The 254

Lone Star Songs

By Kevin Tankersley

A Dichotomy of Sound

Kathleen Kelly has conducted orchestras in San Francisco, Houston, New York and Seattle. She’s co-authored an opera and performed at Carnegie Hall.

Her favorite song is “Wish You Were Here” by Pink Floyd.

That dichotomy in what might be a surprising choice by a classically trained musician will also be present in Lone Star Songs, a series of concerts curated by Kelly and starting in September at First Presbyterian Church of Waco.

“One of the things that I want to focus on is this state,” said Kelly, a Minnesota native who is also assistant professor of vocal coaching at Baylor University. “Texas is such a big state. The population is so diverse. The history is so diverse. I wanted to find performers that had a strong connection to the state who are really sovereign in a lot of different styles.”

The first performance in the series, on September 15, will feature mezzo-soprano Cecilia Duarte and pianist Ana María Otamendi.

“Cecilia Duarte was kind of a no brainer to me,” Kelly said. “She’s an opera singer, she sings Baroque music, she sings mariachi. She’s got an incredible recording of 1950s Mexican pop songs that she just did, which is phenomenal. She was a member of the Houston Grand Opera Chorus for a while before she started headlining at that company. She really is this incredibly diverse, rich voiced artist who can kind of walk into any style of music and tell you some kind of amazing story.”

Otamendi made her orchestral debut when she was 12; has performed more than 300 collaborative performances around the world; teaches collaborative piano at LSU; is co-artist director of the Collaborative Piano Institute; founded the Reverón Piano Trio; and is also a geophysical engineer.

Even though Duarte and Otamendi are known for their work in the opera world, that is not what the audience in Waco should expect.

“If you have a certain kind of sound in your head that you associate with opera, that’s not the kind of sound you’re going to hear,” Kelly said. “You’ll hear a lot of different kinds of sounds on these programs.”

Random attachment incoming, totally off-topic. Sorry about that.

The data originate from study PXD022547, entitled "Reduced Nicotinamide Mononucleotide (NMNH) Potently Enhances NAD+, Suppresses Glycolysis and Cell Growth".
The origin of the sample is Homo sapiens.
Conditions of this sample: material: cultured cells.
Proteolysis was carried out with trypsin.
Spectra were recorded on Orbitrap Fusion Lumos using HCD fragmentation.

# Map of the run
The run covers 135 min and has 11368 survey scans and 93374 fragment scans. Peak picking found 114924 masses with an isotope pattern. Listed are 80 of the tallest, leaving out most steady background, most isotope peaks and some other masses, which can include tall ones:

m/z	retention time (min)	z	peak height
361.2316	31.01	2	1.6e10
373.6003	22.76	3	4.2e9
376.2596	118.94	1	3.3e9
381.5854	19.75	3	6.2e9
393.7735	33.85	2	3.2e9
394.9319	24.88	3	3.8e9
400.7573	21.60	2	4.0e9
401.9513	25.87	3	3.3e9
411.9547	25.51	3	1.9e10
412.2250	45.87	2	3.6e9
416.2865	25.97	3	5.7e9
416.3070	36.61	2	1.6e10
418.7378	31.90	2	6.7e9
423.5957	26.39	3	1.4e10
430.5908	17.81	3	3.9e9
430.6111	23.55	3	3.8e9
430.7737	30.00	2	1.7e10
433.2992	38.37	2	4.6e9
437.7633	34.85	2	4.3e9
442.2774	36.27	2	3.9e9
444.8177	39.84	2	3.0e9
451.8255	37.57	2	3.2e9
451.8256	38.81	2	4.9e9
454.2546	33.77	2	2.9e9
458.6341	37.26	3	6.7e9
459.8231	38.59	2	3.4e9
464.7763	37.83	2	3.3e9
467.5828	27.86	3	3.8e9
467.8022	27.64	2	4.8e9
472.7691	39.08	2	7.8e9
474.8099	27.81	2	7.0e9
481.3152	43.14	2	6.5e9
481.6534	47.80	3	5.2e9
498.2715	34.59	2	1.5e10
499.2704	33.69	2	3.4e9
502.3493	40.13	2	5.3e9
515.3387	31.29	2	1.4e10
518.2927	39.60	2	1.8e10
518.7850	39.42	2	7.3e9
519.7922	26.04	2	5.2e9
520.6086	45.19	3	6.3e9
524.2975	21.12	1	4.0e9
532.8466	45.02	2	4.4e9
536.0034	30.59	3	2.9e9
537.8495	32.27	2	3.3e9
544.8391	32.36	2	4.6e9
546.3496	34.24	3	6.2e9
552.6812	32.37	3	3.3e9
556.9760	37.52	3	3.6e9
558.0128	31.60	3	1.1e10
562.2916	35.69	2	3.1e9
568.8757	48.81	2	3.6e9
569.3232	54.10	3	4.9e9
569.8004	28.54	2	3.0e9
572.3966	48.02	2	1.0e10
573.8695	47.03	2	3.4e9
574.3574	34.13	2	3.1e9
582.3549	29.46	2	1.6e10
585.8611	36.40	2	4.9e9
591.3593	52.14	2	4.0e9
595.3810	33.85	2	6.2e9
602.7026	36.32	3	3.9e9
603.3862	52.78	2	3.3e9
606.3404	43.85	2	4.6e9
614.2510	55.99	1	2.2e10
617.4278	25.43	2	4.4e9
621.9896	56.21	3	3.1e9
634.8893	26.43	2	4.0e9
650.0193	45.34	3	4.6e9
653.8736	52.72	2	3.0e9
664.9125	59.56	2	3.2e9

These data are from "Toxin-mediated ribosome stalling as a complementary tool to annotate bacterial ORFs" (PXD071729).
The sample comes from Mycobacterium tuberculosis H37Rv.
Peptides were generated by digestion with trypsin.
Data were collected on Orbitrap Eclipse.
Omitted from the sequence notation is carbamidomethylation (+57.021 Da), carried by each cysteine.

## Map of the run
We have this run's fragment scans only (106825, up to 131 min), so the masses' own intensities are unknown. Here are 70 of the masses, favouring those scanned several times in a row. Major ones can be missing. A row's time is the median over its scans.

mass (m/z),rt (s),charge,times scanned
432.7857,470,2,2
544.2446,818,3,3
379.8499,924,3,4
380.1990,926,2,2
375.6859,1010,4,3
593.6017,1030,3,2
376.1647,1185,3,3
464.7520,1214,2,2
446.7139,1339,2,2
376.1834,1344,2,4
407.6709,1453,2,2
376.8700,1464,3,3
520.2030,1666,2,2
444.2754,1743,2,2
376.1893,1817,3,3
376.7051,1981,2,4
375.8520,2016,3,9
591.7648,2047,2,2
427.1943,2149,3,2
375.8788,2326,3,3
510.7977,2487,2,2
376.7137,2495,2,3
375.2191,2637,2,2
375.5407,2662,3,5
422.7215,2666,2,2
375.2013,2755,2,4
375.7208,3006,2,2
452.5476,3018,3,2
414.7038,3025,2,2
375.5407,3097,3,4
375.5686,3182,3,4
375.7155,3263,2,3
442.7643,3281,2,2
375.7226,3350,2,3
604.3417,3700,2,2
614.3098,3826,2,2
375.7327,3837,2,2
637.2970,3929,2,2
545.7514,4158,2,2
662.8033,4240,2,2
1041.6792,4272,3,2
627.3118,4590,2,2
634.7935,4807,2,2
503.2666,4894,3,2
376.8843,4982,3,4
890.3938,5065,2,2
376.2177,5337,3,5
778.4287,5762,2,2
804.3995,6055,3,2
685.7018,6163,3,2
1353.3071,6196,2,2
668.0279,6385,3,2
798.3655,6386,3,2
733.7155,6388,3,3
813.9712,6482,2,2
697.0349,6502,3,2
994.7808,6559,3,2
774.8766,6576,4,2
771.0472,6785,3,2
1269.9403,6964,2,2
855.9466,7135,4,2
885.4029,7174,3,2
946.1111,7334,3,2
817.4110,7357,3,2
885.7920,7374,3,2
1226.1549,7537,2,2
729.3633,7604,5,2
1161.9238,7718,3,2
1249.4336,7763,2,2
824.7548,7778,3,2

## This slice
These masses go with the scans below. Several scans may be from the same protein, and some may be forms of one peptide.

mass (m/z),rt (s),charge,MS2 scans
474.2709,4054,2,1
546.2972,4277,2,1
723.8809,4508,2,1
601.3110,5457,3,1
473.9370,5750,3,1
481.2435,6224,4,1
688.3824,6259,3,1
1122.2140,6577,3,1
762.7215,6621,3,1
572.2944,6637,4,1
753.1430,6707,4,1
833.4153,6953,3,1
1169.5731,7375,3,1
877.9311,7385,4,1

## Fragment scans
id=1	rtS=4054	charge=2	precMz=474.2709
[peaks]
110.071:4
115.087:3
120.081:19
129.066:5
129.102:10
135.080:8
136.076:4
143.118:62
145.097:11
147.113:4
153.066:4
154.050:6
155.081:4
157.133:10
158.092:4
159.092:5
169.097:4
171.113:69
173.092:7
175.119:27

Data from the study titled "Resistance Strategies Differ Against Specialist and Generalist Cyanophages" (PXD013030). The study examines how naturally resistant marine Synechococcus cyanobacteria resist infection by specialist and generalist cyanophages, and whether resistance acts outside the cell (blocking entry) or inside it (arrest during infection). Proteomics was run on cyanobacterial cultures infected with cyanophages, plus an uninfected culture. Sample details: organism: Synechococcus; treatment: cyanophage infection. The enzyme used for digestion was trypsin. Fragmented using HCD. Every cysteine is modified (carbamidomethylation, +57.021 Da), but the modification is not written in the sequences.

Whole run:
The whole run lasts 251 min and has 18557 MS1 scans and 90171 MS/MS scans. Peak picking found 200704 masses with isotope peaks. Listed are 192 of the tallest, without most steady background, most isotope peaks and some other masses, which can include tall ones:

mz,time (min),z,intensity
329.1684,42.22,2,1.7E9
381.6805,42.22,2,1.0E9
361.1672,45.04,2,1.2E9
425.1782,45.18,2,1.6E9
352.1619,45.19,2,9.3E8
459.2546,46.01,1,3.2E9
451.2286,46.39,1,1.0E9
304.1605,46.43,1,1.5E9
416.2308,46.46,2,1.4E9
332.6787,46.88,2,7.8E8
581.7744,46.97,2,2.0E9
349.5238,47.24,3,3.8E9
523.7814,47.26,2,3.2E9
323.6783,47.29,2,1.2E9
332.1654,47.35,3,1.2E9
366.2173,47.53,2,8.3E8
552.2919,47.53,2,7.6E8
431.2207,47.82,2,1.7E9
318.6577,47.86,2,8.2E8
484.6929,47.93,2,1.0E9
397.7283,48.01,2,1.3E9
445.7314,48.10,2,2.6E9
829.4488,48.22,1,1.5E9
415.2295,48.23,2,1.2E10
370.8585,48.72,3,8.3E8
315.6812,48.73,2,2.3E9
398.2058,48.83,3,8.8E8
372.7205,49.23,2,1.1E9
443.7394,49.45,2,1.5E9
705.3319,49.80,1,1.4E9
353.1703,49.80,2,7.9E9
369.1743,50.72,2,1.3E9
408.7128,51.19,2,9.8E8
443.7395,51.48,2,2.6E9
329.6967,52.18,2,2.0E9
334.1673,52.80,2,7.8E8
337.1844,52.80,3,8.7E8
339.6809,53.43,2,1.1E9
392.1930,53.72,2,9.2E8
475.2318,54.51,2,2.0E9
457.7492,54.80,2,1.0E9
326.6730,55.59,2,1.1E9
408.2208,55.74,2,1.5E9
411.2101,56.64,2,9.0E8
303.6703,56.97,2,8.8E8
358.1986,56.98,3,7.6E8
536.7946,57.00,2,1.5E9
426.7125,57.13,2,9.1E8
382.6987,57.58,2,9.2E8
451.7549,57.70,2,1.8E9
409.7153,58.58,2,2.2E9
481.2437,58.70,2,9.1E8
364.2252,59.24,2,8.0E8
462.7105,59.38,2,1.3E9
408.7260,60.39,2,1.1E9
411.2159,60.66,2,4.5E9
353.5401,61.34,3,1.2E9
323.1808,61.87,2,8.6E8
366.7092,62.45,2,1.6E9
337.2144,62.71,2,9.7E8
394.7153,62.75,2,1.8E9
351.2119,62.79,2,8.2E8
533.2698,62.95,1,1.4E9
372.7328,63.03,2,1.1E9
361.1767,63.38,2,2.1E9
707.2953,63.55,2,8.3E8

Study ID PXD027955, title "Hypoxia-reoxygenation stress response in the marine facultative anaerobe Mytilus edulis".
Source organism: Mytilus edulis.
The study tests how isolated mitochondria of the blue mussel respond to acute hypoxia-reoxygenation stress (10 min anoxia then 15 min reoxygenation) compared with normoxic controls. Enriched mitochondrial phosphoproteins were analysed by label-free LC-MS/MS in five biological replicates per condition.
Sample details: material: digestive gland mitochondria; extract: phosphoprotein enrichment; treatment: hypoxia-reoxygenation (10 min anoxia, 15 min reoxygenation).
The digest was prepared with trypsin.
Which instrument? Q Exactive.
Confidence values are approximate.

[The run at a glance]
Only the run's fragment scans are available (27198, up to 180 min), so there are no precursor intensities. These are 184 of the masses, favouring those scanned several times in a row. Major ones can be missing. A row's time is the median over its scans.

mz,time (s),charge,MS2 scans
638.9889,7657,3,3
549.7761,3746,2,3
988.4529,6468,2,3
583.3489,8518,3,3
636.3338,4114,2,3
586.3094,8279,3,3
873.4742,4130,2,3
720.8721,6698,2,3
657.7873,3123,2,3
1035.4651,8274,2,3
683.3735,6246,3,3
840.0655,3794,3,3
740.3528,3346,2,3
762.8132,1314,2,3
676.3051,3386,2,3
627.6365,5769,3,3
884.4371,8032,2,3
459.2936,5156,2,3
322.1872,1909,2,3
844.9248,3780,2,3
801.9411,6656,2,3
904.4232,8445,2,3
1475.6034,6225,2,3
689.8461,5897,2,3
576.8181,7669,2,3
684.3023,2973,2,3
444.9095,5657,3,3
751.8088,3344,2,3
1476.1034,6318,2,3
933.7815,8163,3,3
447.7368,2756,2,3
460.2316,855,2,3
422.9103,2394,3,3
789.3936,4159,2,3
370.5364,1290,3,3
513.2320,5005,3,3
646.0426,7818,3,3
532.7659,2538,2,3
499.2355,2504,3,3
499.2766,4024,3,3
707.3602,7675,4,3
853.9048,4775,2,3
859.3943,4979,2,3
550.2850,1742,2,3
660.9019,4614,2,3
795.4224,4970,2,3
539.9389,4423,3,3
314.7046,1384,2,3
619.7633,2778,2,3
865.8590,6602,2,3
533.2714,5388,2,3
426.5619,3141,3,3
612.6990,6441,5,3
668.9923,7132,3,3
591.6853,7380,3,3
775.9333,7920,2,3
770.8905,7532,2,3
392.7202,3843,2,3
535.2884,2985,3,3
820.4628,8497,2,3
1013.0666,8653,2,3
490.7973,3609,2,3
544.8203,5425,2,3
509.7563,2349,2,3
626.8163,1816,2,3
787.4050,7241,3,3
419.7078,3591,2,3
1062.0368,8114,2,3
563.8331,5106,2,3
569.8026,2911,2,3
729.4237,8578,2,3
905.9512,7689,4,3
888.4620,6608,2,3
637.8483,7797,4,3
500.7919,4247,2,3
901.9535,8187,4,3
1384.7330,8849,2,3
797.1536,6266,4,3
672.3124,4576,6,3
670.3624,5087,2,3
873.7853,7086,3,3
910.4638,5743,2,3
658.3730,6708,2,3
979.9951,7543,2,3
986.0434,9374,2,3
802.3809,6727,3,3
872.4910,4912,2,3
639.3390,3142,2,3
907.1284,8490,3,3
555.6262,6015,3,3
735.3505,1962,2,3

In the next performance in the series scheduled for the fall, Kelly, on piano, will be accompanying her longtime friend, Grammy- and Emmy-award winning baritone Reginald Smith Jr. He’ll sing a variety of pieces by Black composers, she said.

“Reggie has got such comfort in a variety of styles, and he’s bringing this whole wide community of people in on his performance to contribute as composers,” Kelly said. “He’s using his entire program to say, ‘Look at this incredible body of repertoire, all by Black composers.’

“That’s what I want to see happening in Waco. As a teacher at Baylor, I want my students to be exposed to it. Waco also has this incredibly diverse history. When it was founded in 1849, Black people were here, indigenous people were here, people who spoke French and German and Spanish were here. Everything was here from the beginning of the town. I love to be able to use these concerts in this repertoire to highlight that.”

An Opera for All

Ticket information for the Lone Star Songs series can be found at

“We’ve got a whole range of pricing options,” Kathleen Kelly said. “Our entire goal is to get people in the room to hear what we’re doing. Especially if you’re a student, it’s really easy for you to go. If you’re going in a group, it’s cheaper. It’s easy to make a Waco evening of it because First Presbyterian is not far from all kinds of good places to eat.”

The sanctuary at First Presbyterian “is just breathtaking. It’s just gorgeous,” Kelly said.